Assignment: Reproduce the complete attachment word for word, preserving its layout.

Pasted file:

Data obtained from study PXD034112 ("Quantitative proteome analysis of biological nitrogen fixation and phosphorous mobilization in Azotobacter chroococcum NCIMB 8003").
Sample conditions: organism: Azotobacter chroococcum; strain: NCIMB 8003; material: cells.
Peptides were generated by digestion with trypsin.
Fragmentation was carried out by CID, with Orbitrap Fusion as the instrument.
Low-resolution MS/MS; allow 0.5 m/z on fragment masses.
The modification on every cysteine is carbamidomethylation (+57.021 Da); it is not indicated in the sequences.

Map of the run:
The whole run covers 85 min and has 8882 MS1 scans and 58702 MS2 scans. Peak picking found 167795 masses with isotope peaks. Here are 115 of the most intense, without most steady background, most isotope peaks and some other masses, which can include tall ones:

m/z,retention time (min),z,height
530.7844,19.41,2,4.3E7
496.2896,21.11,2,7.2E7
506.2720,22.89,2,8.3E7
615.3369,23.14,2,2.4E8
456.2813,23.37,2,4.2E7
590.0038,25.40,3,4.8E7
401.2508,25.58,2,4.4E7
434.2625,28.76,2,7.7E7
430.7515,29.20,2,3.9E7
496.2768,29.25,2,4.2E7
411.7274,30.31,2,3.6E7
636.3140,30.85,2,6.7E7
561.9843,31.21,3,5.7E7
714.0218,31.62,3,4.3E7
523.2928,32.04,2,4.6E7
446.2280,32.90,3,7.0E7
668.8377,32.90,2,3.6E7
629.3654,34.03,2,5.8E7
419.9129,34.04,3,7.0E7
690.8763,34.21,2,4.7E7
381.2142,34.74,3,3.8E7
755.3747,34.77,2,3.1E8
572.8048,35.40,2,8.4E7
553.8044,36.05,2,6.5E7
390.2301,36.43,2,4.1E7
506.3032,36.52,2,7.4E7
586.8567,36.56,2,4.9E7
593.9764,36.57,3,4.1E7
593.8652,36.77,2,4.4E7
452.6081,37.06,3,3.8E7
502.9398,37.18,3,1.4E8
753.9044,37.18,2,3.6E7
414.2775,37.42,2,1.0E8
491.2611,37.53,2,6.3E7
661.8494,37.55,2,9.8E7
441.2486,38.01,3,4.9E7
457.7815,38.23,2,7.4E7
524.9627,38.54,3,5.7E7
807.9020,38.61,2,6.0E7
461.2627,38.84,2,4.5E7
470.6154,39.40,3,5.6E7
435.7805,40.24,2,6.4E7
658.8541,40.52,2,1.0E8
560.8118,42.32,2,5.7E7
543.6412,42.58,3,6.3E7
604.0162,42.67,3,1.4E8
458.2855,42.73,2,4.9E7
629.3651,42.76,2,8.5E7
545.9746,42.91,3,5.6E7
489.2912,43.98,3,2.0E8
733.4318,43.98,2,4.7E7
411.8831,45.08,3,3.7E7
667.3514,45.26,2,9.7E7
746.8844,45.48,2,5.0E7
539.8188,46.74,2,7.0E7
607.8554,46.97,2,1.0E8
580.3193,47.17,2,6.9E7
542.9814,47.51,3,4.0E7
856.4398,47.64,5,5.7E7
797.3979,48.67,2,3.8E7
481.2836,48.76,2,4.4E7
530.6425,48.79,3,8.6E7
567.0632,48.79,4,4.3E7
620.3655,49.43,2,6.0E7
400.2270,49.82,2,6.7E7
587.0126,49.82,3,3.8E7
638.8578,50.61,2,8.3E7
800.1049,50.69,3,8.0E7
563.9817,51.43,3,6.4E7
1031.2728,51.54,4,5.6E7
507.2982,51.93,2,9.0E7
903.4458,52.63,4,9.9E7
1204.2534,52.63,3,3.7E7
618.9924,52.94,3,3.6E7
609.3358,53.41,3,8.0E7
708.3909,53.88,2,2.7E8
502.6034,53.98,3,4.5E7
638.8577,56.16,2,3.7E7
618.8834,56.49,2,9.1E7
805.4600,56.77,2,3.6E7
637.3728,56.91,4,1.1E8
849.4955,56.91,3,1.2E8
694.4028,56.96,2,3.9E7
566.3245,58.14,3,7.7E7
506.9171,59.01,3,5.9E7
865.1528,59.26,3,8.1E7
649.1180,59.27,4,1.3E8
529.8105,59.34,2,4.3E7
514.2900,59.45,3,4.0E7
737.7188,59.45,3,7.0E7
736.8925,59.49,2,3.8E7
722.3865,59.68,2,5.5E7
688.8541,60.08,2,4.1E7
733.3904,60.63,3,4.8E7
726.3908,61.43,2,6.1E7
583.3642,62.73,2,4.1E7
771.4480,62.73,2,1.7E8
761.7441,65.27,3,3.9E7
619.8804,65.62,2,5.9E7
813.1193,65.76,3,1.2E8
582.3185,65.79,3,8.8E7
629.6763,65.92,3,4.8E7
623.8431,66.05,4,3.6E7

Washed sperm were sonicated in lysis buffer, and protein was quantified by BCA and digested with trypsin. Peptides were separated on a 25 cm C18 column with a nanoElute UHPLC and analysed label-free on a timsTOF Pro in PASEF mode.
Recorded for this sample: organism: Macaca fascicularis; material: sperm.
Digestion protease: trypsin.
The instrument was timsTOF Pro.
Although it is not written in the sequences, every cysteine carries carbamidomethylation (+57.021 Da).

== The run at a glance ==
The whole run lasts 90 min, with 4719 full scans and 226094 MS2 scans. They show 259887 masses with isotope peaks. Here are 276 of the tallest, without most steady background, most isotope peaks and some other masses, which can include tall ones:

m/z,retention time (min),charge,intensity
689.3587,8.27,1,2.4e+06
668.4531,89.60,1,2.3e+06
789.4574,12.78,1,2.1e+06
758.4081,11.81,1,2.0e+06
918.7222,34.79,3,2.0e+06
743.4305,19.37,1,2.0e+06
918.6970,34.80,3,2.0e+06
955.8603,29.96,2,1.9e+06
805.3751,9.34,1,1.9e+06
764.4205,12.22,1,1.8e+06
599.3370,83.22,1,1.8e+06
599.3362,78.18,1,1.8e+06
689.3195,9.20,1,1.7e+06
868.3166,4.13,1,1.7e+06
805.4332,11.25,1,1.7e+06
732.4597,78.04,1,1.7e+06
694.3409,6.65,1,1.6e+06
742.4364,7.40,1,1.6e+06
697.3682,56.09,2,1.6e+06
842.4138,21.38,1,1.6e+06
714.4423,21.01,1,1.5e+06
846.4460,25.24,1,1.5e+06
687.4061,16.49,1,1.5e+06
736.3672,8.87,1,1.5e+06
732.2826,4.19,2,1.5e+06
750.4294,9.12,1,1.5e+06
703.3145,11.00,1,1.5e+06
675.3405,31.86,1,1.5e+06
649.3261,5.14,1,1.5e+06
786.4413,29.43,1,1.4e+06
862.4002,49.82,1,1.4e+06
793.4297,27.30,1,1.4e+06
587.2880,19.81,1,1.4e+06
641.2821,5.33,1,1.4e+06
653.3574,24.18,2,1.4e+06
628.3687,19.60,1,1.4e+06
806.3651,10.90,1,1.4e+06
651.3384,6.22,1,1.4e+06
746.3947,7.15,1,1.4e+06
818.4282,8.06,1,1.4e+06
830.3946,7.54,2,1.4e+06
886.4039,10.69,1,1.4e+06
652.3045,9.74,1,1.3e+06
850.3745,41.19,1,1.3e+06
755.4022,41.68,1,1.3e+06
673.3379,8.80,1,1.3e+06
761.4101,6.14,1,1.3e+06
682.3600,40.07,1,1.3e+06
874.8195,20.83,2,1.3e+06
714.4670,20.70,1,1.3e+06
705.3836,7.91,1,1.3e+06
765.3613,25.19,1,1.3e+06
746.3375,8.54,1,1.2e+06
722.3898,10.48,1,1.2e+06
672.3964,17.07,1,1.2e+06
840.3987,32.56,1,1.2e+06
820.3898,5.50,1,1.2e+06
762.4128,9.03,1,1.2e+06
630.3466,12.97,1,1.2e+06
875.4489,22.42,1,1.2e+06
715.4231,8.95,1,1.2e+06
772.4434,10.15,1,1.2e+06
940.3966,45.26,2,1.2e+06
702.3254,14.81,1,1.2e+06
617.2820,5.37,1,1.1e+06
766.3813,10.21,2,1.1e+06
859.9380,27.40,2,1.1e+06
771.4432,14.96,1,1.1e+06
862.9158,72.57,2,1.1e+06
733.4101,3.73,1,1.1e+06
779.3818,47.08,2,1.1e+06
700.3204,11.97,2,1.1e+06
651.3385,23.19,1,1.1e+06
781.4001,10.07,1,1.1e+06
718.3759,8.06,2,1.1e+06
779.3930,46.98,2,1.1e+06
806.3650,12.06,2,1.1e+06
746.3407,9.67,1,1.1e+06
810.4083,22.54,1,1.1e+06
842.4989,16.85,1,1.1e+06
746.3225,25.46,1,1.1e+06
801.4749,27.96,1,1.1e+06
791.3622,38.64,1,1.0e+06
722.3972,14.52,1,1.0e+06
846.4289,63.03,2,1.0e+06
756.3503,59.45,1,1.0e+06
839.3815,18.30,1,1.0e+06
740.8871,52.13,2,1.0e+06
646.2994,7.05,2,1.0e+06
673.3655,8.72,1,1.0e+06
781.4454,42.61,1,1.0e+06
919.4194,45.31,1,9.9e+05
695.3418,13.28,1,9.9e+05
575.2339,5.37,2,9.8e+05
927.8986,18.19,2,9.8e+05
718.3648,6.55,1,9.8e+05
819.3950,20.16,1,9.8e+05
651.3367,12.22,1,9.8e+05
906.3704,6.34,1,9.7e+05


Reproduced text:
Data obtained from study PXD034112 ("Quantitative proteome analysis of biological nitrogen fixation and phosphorous mobilization in Azotobacter chroococcum NCIMB 8003").
Sample conditions: organism: Azotobacter chroococcum; strain: NCIMB 8003; material: cells.
Peptides were generated by digestion with trypsin.
Fragmentation was carried out by CID, with Orbitrap Fusion as the instrument.
Low-resolution MS/MS; allow 0.5 m/z on fragment masses.
The modification on every cysteine is carbamidomethylation (+57.021 Da); it is not indicated in the sequences.

Map of the run:
The whole run covers 85 min and has 8882 MS1 scans and 58702 MS2 scans. Peak picking found 167795 masses with isotope peaks. Here are 115 of the most intense, without most steady background, most isotope peaks and some other masses, which can include tall ones:

m/z,retention time (min),z,height
530.7844,19.41,2,4.3E7
496.2896,21.11,2,7.2E7
506.2720,22.89,2,8.3E7
615.3369,23.14,2,2.4E8
456.2813,23.37,2,4.2E7
590.0038,25.40,3,4.8E7
401.2508,25.58,2,4.4E7
434.2625,28.76,2,7.7E7
430.7515,29.20,2,3.9E7
496.2768,29.25,2,4.2E7
411.7274,30.31,2,3.6E7
636.3140,30.85,2,6.7E7
561.9843,31.21,3,5.7E7
714.0218,31.62,3,4.3E7
523.2928,32.04,2,4.6E7
446.2280,32.90,3,7.0E7
668.8377,32.90,2,3.6E7
629.3654,34.03,2,5.8E7
419.9129,34.04,3,7.0E7
690.8763,34.21,2,4.7E7
381.2142,34.74,3,3.8E7
755.3747,34.77,2,3.1E8
572.8048,35.40,2,8.4E7
553.8044,36.05,2,6.5E7
390.2301,36.43,2,4.1E7
506.3032,36.52,2,7.4E7
586.8567,36.56,2,4.9E7
593.9764,36.57,3,4.1E7
593.8652,36.77,2,4.4E7
452.6081,37.06,3,3.8E7
502.9398,37.18,3,1.4E8
753.9044,37.18,2,3.6E7
414.2775,37.42,2,1.0E8
491.2611,37.53,2,6.3E7
661.8494,37.55,2,9.8E7
441.2486,38.01,3,4.9E7
457.7815,38.23,2,7.4E7
524.9627,38.54,3,5.7E7
807.9020,38.61,2,6.0E7
461.2627,38.84,2,4.5E7
470.6154,39.40,3,5.6E7
435.7805,40.24,2,6.4E7
658.8541,40.52,2,1.0E8
560.8118,42.32,2,5.7E7
543.6412,42.58,3,6.3E7
604.0162,42.67,3,1.4E8
458.2855,42.73,2,4.9E7
629.3651,42.76,2,8.5E7
545.9746,42.91,3,5.6E7
489.2912,43.98,3,2.0E8
733.4318,43.98,2,4.7E7
411.8831,45.08,3,3.7E7
667.3514,45.26,2,9.7E7
746.8844,45.48,2,5.0E7
539.8188,46.74,2,7.0E7
607.8554,46.97,2,1.0E8
580.3193,47.17,2,6.9E7
542.9814,47.51,3,4.0E7
856.4398,47.64,5,5.7E7
797.3979,48.67,2,3.8E7
481.2836,48.76,2,4.4E7
530.6425,48.79,3,8.6E7
567.0632,48.79,4,4.3E7
620.3655,49.43,2,6.0E7
400.2270,49.82,2,6.7E7
587.0126,49.82,3,3.8E7
638.8578,50.61,2,8.3E7
800.1049,50.69,3,8.0E7
563.9817,51.43,3,6.4E7
1031.2728,51.54,4,5.6E7
507.2982,51.93,2,9.0E7
903.4458,52.63,4,9.9E7
1204.2534,52.63,3,3.7E7
618.9924,52.94,3,3.6E7
609.3358,53.41,3,8.0E7
708.3909,53.88,2,2.7E8
502.6034,53.98,3,4.5E7
638.8577,56.16,2,3.7E7
618.8834,56.49,2,9.1E7
805.4600,56.77,2,3.6E7
637.3728,56.91,4,1.1E8
849.4955,56.91,3,1.2E8
694.4028,56.96,2,3.9E7
566.3245,58.14,3,7.7E7
506.9171,59.01,3,5.9E7
865.1528,59.26,3,8.1E7
649.1180,59.27,4,1.3E8
529.8105,59.34,2,4.3E7
514.2900,59.45,3,4.0E7
737.7188,59.45,3,7.0E7
736.8925,59.49,2,3.8E7
722.3865,59.68,2,5.5E7
688.8541,60.08,2,4.1E7
733.3904,60.63,3,4.8E7
726.3908,61.43,2,6.1E7
583.3642,62.73,2,4.1E7
771.4480,62.73,2,1.7E8
761.7441,65.27,3,3.9E7
619.8804,65.62,2,5.9E7
813.1193,65.76,3,1.2E8
582.3185,65.79,3,8.8E7
629.6763,65.92,3,4.8E7
623.8431,66.05,4,3.6E7

Washed sperm were sonicated in lysis buffer, and protein was quantified by BCA and digested with trypsin. Peptides were separated on a 25 cm C18 column with a nanoElute UHPLC and analysed label-free on a timsTOF Pro in PASEF mode.
Recorded for this sample: organism: Macaca fascicularis; material: sperm.
Digestion protease: trypsin.
The instrument was timsTOF Pro.
Although it is not written in the sequences, every cysteine carries carbamidomethylation (+57.021 Da).

== The run at a glance ==
The whole run lasts 90 min, with 4719 full scans and 226094 MS2 scans. They show 259887 masses with isotope peaks. Here are 276 of the tallest, without most steady background, most isotope peaks and some other masses, which can include tall ones:

m/z,retention time (min),charge,intensity
689.3587,8.27,1,2.4e+06
668.4531,89.60,1,2.3e+06
789.4574,12.78,1,2.1e+06
758.4081,11.81,1,2.0e+06
918.7222,34.79,3,2.0e+06
743.4305,19.37,1,2.0e+06
918.6970,34.80,3,2.0e+06
955.8603,29.96,2,1.9e+06
805.3751,9.34,1,1.9e+06
764.4205,12.22,1,1.8e+06
599.3370,83.22,1,1.8e+06
599.3362,78.18,1,1.8e+06
689.3195,9.20,1,1.7e+06
868.3166,4.13,1,1.7e+06
805.4332,11.25,1,1.7e+06
732.4597,78.04,1,1.7e+06
694.3409,6.65,1,1.6e+06
742.4364,7.40,1,1.6e+06
697.3682,56.09,2,1.6e+06
842.4138,21.38,1,1.6e+06
714.4423,21.01,1,1.5e+06
846.4460,25.24,1,1.5e+06
687.4061,16.49,1,1.5e+06
736.3672,8.87,1,1.5e+06
732.2826,4.19,2,1.5e+06
750.4294,9.12,1,1.5e+06
703.3145,11.00,1,1.5e+06
675.3405,31.86,1,1.5e+06
649.3261,5.14,1,1.5e+06
786.4413,29.43,1,1.4e+06
862.4002,49.82,1,1.4e+06
793.4297,27.30,1,1.4e+06
587.2880,19.81,1,1.4e+06
641.2821,5.33,1,1.4e+06
653.3574,24.18,2,1.4e+06
628.3687,19.60,1,1.4e+06
806.3651,10.90,1,1.4e+06
651.3384,6.22,1,1.4e+06
746.3947,7.15,1,1.4e+06
818.4282,8.06,1,1.4e+06
830.3946,7.54,2,1.4e+06
886.4039,10.69,1,1.4e+06
652.3045,9.74,1,1.3e+06
850.3745,41.19,1,1.3e+06
755.4022,41.68,1,1.3e+06
673.3379,8.80,1,1.3e+06
761.4101,6.14,1,1.3e+06
682.3600,40.07,1,1.3e+06
874.8195,20.83,2,1.3e+06
714.4670,20.70,1,1.3e+06
705.3836,7.91,1,1.3e+06
765.3613,25.19,1,1.3e+06
746.3375,8.54,1,1.2e+06
722.3898,10.48,1,1.2e+06
672.3964,17.07,1,1.2e+06
840.3987,32.56,1,1.2e+06
820.3898,5.50,1,1.2e+06
762.4128,9.03,1,1.2e+06
630.3466,12.97,1,1.2e+06
875.4489,22.42,1,1.2e+06
715.4231,8.95,1,1.2e+06
772.4434,10.15,1,1.2e+06
940.3966,45.26,2,1.2e+06
702.3254,14.81,1,1.2e+06
617.2820,5.37,1,1.1e+06
766.3813,10.21,2,1.1e+06
859.9380,27.40,2,1.1e+06
771.4432,14.96,1,1.1e+06
862.9158,72.57,2,1.1e+06
733.4101,3.73,1,1.1e+06
779.3818,47.08,2,1.1e+06
700.3204,11.97,2,1.1e+06
651.3385,23.19,1,1.1e+06
781.4001,10.07,1,1.1e+06
718.3759,8.06,2,1.1e+06
779.3930,46.98,2,1.1e+06
806.3650,12.06,2,1.1e+06
746.3407,9.67,1,1.1e+06
810.4083,22.54,1,1.1e+06
842.4989,16.85,1,1.1e+06
746.3225,25.46,1,1.1e+06
801.4749,27.96,1,1.1e+06
791.3622,38.64,1,1.0e+06
722.3972,14.52,1,1.0e+06
846.4289,63.03,2,1.0e+06
756.3503,59.45,1,1.0e+06
839.3815,18.30,1,1.0e+06
740.8871,52.13,2,1.0e+06
646.2994,7.05,2,1.0e+06
673.3655,8.72,1,1.0e+06
781.4454,42.61,1,1.0e+06
919.4194,45.31,1,9.9e+05
695.3418,13.28,1,9.9e+05
575.2339,5.37,2,9.8e+05
927.8986,18.19,2,9.8e+05
718.3648,6.55,1,9.8e+05
819.3950,20.16,1,9.8e+05
651.3367,12.22,1,9.8e+05
906.3704,6.34,1,9.7e+05